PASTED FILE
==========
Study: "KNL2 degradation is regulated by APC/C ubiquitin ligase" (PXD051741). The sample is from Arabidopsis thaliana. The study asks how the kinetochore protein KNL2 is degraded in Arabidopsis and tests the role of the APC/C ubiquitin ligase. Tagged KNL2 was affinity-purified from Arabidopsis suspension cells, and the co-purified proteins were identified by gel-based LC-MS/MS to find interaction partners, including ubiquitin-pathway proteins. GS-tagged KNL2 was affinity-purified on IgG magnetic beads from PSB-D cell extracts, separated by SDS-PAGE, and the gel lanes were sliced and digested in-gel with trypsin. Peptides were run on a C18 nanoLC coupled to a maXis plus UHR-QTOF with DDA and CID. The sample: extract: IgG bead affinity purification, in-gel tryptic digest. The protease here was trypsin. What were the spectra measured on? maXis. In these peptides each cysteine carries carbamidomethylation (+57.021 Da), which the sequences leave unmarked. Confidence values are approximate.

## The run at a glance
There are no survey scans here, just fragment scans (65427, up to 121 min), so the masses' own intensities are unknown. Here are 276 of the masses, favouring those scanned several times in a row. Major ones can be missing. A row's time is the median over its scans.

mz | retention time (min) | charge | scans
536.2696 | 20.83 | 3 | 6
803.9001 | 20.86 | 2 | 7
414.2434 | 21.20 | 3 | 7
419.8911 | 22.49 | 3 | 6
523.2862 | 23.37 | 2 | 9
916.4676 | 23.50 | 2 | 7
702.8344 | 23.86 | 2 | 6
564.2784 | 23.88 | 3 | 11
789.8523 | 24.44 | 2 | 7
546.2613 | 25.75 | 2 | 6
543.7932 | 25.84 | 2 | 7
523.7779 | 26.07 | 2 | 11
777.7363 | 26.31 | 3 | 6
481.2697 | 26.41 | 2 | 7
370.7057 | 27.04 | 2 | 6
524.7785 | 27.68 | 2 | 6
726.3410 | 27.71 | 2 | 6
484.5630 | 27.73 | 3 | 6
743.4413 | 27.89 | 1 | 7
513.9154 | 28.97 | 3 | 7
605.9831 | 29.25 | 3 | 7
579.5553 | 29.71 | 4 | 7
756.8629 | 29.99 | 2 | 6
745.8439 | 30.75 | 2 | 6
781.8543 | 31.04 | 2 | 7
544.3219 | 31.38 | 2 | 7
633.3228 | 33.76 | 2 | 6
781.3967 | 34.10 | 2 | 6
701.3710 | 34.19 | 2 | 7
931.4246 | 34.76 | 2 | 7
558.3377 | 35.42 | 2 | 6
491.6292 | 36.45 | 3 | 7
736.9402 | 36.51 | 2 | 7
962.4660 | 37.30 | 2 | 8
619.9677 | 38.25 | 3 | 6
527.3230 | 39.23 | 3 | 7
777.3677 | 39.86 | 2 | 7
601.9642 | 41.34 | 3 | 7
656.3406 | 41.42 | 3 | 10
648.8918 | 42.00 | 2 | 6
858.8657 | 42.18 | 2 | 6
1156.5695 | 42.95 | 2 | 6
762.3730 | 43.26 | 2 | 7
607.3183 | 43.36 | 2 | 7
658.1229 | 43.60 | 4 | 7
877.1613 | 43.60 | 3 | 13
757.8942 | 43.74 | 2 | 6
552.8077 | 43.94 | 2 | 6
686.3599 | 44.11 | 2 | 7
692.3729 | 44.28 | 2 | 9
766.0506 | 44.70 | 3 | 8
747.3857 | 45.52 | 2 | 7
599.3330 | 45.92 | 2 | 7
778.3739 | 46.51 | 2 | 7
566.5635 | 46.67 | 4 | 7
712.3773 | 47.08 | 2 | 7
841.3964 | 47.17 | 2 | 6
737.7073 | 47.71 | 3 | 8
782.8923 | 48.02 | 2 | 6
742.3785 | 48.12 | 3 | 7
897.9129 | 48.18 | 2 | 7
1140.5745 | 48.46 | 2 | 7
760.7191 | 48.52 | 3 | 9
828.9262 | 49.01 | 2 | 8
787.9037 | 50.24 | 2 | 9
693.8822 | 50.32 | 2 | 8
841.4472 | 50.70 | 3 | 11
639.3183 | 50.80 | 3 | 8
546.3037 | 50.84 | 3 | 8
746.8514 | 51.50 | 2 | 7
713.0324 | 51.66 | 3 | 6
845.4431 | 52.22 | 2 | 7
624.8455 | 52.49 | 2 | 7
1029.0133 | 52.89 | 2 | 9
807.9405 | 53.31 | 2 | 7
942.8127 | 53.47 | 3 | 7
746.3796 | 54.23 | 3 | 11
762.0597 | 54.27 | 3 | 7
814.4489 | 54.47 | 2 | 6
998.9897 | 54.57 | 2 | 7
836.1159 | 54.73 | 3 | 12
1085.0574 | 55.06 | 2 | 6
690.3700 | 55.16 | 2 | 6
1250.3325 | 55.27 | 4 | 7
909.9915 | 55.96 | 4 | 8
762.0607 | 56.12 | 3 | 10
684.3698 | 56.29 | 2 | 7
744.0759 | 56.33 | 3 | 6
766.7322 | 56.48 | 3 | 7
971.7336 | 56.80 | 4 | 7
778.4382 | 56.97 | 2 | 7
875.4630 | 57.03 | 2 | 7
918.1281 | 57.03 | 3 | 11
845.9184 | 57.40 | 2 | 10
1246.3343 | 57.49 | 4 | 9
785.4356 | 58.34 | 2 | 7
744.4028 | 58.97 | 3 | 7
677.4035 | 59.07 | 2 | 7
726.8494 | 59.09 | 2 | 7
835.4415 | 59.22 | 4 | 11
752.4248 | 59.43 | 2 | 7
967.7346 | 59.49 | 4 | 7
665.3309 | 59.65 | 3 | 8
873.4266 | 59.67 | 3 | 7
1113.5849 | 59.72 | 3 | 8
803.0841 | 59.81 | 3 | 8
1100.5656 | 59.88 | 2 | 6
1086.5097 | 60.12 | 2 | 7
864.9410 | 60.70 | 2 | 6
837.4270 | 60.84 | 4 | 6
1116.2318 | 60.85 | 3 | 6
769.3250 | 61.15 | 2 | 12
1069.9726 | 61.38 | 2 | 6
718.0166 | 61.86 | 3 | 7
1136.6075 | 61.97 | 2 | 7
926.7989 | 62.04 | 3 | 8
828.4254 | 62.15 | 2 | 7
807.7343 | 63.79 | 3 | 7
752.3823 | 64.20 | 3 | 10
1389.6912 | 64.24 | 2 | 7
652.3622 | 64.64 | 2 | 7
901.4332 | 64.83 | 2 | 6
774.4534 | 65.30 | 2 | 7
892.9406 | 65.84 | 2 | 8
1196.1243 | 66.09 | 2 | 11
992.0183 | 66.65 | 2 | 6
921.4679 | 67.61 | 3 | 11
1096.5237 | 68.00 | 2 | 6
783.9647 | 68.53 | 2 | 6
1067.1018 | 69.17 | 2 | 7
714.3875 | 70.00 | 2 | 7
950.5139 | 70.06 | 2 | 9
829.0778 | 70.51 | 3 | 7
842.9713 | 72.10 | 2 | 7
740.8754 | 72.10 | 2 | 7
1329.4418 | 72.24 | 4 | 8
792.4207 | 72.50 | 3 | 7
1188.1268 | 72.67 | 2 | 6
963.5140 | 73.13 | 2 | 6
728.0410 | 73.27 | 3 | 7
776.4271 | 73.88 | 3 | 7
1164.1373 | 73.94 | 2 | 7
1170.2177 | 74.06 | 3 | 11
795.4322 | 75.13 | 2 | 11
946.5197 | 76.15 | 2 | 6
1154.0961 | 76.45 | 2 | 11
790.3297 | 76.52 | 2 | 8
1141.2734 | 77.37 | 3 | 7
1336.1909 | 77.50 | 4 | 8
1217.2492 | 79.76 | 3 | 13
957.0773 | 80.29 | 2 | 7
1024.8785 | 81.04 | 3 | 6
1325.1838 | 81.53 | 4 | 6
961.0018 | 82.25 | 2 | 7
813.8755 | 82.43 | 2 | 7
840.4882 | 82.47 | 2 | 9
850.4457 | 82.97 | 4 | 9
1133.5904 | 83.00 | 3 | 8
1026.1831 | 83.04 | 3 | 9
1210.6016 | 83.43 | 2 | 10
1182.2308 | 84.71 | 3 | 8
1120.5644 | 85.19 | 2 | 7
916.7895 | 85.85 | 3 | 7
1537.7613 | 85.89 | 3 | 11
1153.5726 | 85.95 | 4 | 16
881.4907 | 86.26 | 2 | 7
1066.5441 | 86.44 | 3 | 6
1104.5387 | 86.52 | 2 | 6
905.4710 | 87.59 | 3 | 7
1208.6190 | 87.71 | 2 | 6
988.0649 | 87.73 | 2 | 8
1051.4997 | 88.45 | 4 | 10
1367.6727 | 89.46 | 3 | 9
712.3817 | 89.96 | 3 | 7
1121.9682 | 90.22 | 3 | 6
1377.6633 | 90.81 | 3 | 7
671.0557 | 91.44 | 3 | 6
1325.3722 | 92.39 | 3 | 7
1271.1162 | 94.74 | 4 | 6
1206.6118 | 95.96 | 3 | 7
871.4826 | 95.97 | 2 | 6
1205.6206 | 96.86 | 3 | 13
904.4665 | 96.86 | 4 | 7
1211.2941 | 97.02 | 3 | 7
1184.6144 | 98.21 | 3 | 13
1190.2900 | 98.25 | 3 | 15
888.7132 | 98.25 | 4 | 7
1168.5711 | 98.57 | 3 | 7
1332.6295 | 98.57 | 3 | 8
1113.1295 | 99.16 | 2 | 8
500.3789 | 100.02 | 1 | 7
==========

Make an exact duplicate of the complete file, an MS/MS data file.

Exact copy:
Study: "KNL2 degradation is regulated by APC/C ubiquitin ligase" (PXD051741). The sample is from Arabidopsis thaliana. The study asks how the kinetochore protein KNL2 is degraded in Arabidopsis and tests the role of the APC/C ubiquitin ligase. Tagged KNL2 was affinity-purified from Arabidopsis suspension cells, and the co-purified proteins were identified by gel-based LC-MS/MS to find interaction partners, including ubiquitin-pathway proteins. GS-tagged KNL2 was affinity-purified on IgG magnetic beads from PSB-D cell extracts, separated by SDS-PAGE, and the gel lanes were sliced and digested in-gel with trypsin. Peptides were run on a C18 nanoLC coupled to a maXis plus UHR-QTOF with DDA and CID. The sample: extract: IgG bead affinity purification, in-gel tryptic digest. The protease here was trypsin. What were the spectra measured on? maXis. In these peptides each cysteine carries carbamidomethylation (+57.021 Da), which the sequences leave unmarked. Confidence values are approximate.

## The run at a glance
There are no survey scans here, just fragment scans (65427, up to 121 min), so the masses' own intensities are unknown. Here are 276 of the masses, favouring those scanned several times in a row. Major ones can be missing. A row's time is the median over its scans.

mz | retention time (min) | charge | scans
536.2696 | 20.83 | 3 | 6
803.9001 | 20.86 | 2 | 7
414.2434 | 21.20 | 3 | 7
419.8911 | 22.49 | 3 | 6
523.2862 | 23.37 | 2 | 9
916.4676 | 23.50 | 2 | 7
702.8344 | 23.86 | 2 | 6
564.2784 | 23.88 | 3 | 11
789.8523 | 24.44 | 2 | 7
546.2613 | 25.75 | 2 | 6
543.7932 | 25.84 | 2 | 7
523.7779 | 26.07 | 2 | 11
777.7363 | 26.31 | 3 | 6
481.2697 | 26.41 | 2 | 7
370.7057 | 27.04 | 2 | 6
524.7785 | 27.68 | 2 | 6
726.3410 | 27.71 | 2 | 6
484.5630 | 27.73 | 3 | 6
743.4413 | 27.89 | 1 | 7
513.9154 | 28.97 | 3 | 7
605.9831 | 29.25 | 3 | 7
579.5553 | 29.71 | 4 | 7
756.8629 | 29.99 | 2 | 6
745.8439 | 30.75 | 2 | 6
781.8543 | 31.04 | 2 | 7
544.3219 | 31.38 | 2 | 7
633.3228 | 33.76 | 2 | 6
781.3967 | 34.10 | 2 | 6
701.3710 | 34.19 | 2 | 7
931.4246 | 34.76 | 2 | 7
558.3377 | 35.42 | 2 | 6
491.6292 | 36.45 | 3 | 7
736.9402 | 36.51 | 2 | 7
962.4660 | 37.30 | 2 | 8
619.9677 | 38.25 | 3 | 6
527.3230 | 39.23 | 3 | 7
777.3677 | 39.86 | 2 | 7
601.9642 | 41.34 | 3 | 7
656.3406 | 41.42 | 3 | 10
648.8918 | 42.00 | 2 | 6
858.8657 | 42.18 | 2 | 6
1156.5695 | 42.95 | 2 | 6
762.3730 | 43.26 | 2 | 7
607.3183 | 43.36 | 2 | 7
658.1229 | 43.60 | 4 | 7
877.1613 | 43.60 | 3 | 13
757.8942 | 43.74 | 2 | 6
552.8077 | 43.94 | 2 | 6
686.3599 | 44.11 | 2 | 7
692.3729 | 44.28 | 2 | 9
766.0506 | 44.70 | 3 | 8
747.3857 | 45.52 | 2 | 7
599.3330 | 45.92 | 2 | 7
778.3739 | 46.51 | 2 | 7
566.5635 | 46.67 | 4 | 7
712.3773 | 47.08 | 2 | 7
841.3964 | 47.17 | 2 | 6
737.7073 | 47.71 | 3 | 8
782.8923 | 48.02 | 2 | 6
742.3785 | 48.12 | 3 | 7
897.9129 | 48.18 | 2 | 7
1140.5745 | 48.46 | 2 | 7
760.7191 | 48.52 | 3 | 9
828.9262 | 49.01 | 2 | 8
787.9037 | 50.24 | 2 | 9
693.8822 | 50.32 | 2 | 8
841.4472 | 50.70 | 3 | 11
639.3183 | 50.80 | 3 | 8
546.3037 | 50.84 | 3 | 8
746.8514 | 51.50 | 2 | 7
713.0324 | 51.66 | 3 | 6
845.4431 | 52.22 | 2 | 7
624.8455 | 52.49 | 2 | 7
1029.0133 | 52.89 | 2 | 9
807.9405 | 53.31 | 2 | 7
942.8127 | 53.47 | 3 | 7
746.3796 | 54.23 | 3 | 11
762.0597 | 54.27 | 3 | 7
814.4489 | 54.47 | 2 | 6
998.9897 | 54.57 | 2 | 7
836.1159 | 54.73 | 3 | 12
1085.0574 | 55.06 | 2 | 6
690.3700 | 55.16 | 2 | 6
1250.3325 | 55.27 | 4 | 7
909.9915 | 55.96 | 4 | 8
762.0607 | 56.12 | 3 | 10
684.3698 | 56.29 | 2 | 7
744.0759 | 56.33 | 3 | 6
766.7322 | 56.48 | 3 | 7
971.7336 | 56.80 | 4 | 7
778.4382 | 56.97 | 2 | 7
875.4630 | 57.03 | 2 | 7
918.1281 | 57.03 | 3 | 11
845.9184 | 57.40 | 2 | 10
1246.3343 | 57.49 | 4 | 9
785.4356 | 58.34 | 2 | 7
744.4028 | 58.97 | 3 | 7
677.4035 | 59.07 | 2 | 7
726.8494 | 59.09 | 2 | 7
835.4415 | 59.22 | 4 | 11
752.4248 | 59.43 | 2 | 7
967.7346 | 59.49 | 4 | 7
665.3309 | 59.65 | 3 | 8
873.4266 | 59.67 | 3 | 7
1113.5849 | 59.72 | 3 | 8
803.0841 | 59.81 | 3 | 8
1100.5656 | 59.88 | 2 | 6
1086.5097 | 60.12 | 2 | 7
864.9410 | 60.70 | 2 | 6
837.4270 | 60.84 | 4 | 6
1116.2318 | 60.85 | 3 | 6
769.3250 | 61.15 | 2 | 12
1069.9726 | 61.38 | 2 | 6
718.0166 | 61.86 | 3 | 7
1136.6075 | 61.97 | 2 | 7
926.7989 | 62.04 | 3 | 8
828.4254 | 62.15 | 2 | 7
807.7343 | 63.79 | 3 | 7
752.3823 | 64.20 | 3 | 10
1389.6912 | 64.24 | 2 | 7
652.3622 | 64.64 | 2 | 7
901.4332 | 64.83 | 2 | 6
774.4534 | 65.30 | 2 | 7
892.9406 | 65.84 | 2 | 8
1196.1243 | 66.09 | 2 | 11
992.0183 | 66.65 | 2 | 6
921.4679 | 67.61 | 3 | 11
1096.5237 | 68.00 | 2 | 6
783.9647 | 68.53 | 2 | 6
1067.1018 | 69.17 | 2 | 7
714.3875 | 70.00 | 2 | 7
950.5139 | 70.06 | 2 | 9
829.0778 | 70.51 | 3 | 7
842.9713 | 72.10 | 2 | 7
740.8754 | 72.10 | 2 | 7
1329.4418 | 72.24 | 4 | 8
792.4207 | 72.50 | 3 | 7
1188.1268 | 72.67 | 2 | 6
963.5140 | 73.13 | 2 | 6
728.0410 | 73.27 | 3 | 7
776.4271 | 73.88 | 3 | 7
1164.1373 | 73.94 | 2 | 7
1170.2177 | 74.06 | 3 | 11
795.4322 | 75.13 | 2 | 11
946.5197 | 76.15 | 2 | 6
1154.0961 | 76.45 | 2 | 11
790.3297 | 76.52 | 2 | 8
1141.2734 | 77.37 | 3 | 7
1336.1909 | 77.50 | 4 | 8
1217.2492 | 79.76 | 3 | 13
957.0773 | 80.29 | 2 | 7
1024.8785 | 81.04 | 3 | 6
1325.1838 | 81.53 | 4 | 6
961.0018 | 82.25 | 2 | 7
813.8755 | 82.43 | 2 | 7
840.4882 | 82.47 | 2 | 9
850.4457 | 82.97 | 4 | 9
1133.5904 | 83.00 | 3 | 8
1026.1831 | 83.04 | 3 | 9
1210.6016 | 83.43 | 2 | 10
1182.2308 | 84.71 | 3 | 8
1120.5644 | 85.19 | 2 | 7
916.7895 | 85.85 | 3 | 7
1537.7613 | 85.89 | 3 | 11
1153.5726 | 85.95 | 4 | 16
881.4907 | 86.26 | 2 | 7
1066.5441 | 86.44 | 3 | 6
1104.5387 | 86.52 | 2 | 6
905.4710 | 87.59 | 3 | 7
1208.6190 | 87.71 | 2 | 6
988.0649 | 87.73 | 2 | 8
1051.4997 | 88.45 | 4 | 10
1367.6727 | 89.46 | 3 | 9
712.3817 | 89.96 | 3 | 7
1121.9682 | 90.22 | 3 | 6
1377.6633 | 90.81 | 3 | 7
671.0557 | 91.44 | 3 | 6
1325.3722 | 92.39 | 3 | 7
1271.1162 | 94.74 | 4 | 6
1206.6118 | 95.96 | 3 | 7
871.4826 | 95.97 | 2 | 6
1205.6206 | 96.86 | 3 | 13
904.4665 | 96.86 | 4 | 7
1211.2941 | 97.02 | 3 | 7
1184.6144 | 98.21 | 3 | 13
1190.2900 | 98.25 | 3 | 15
888.7132 | 98.25 | 4 | 7
1168.5711 | 98.57 | 3 | 7
1332.6295 | 98.57 | 3 | 8
1113.1295 | 99.16 | 2 | 8
500.3789 | 100.02 | 1 | 7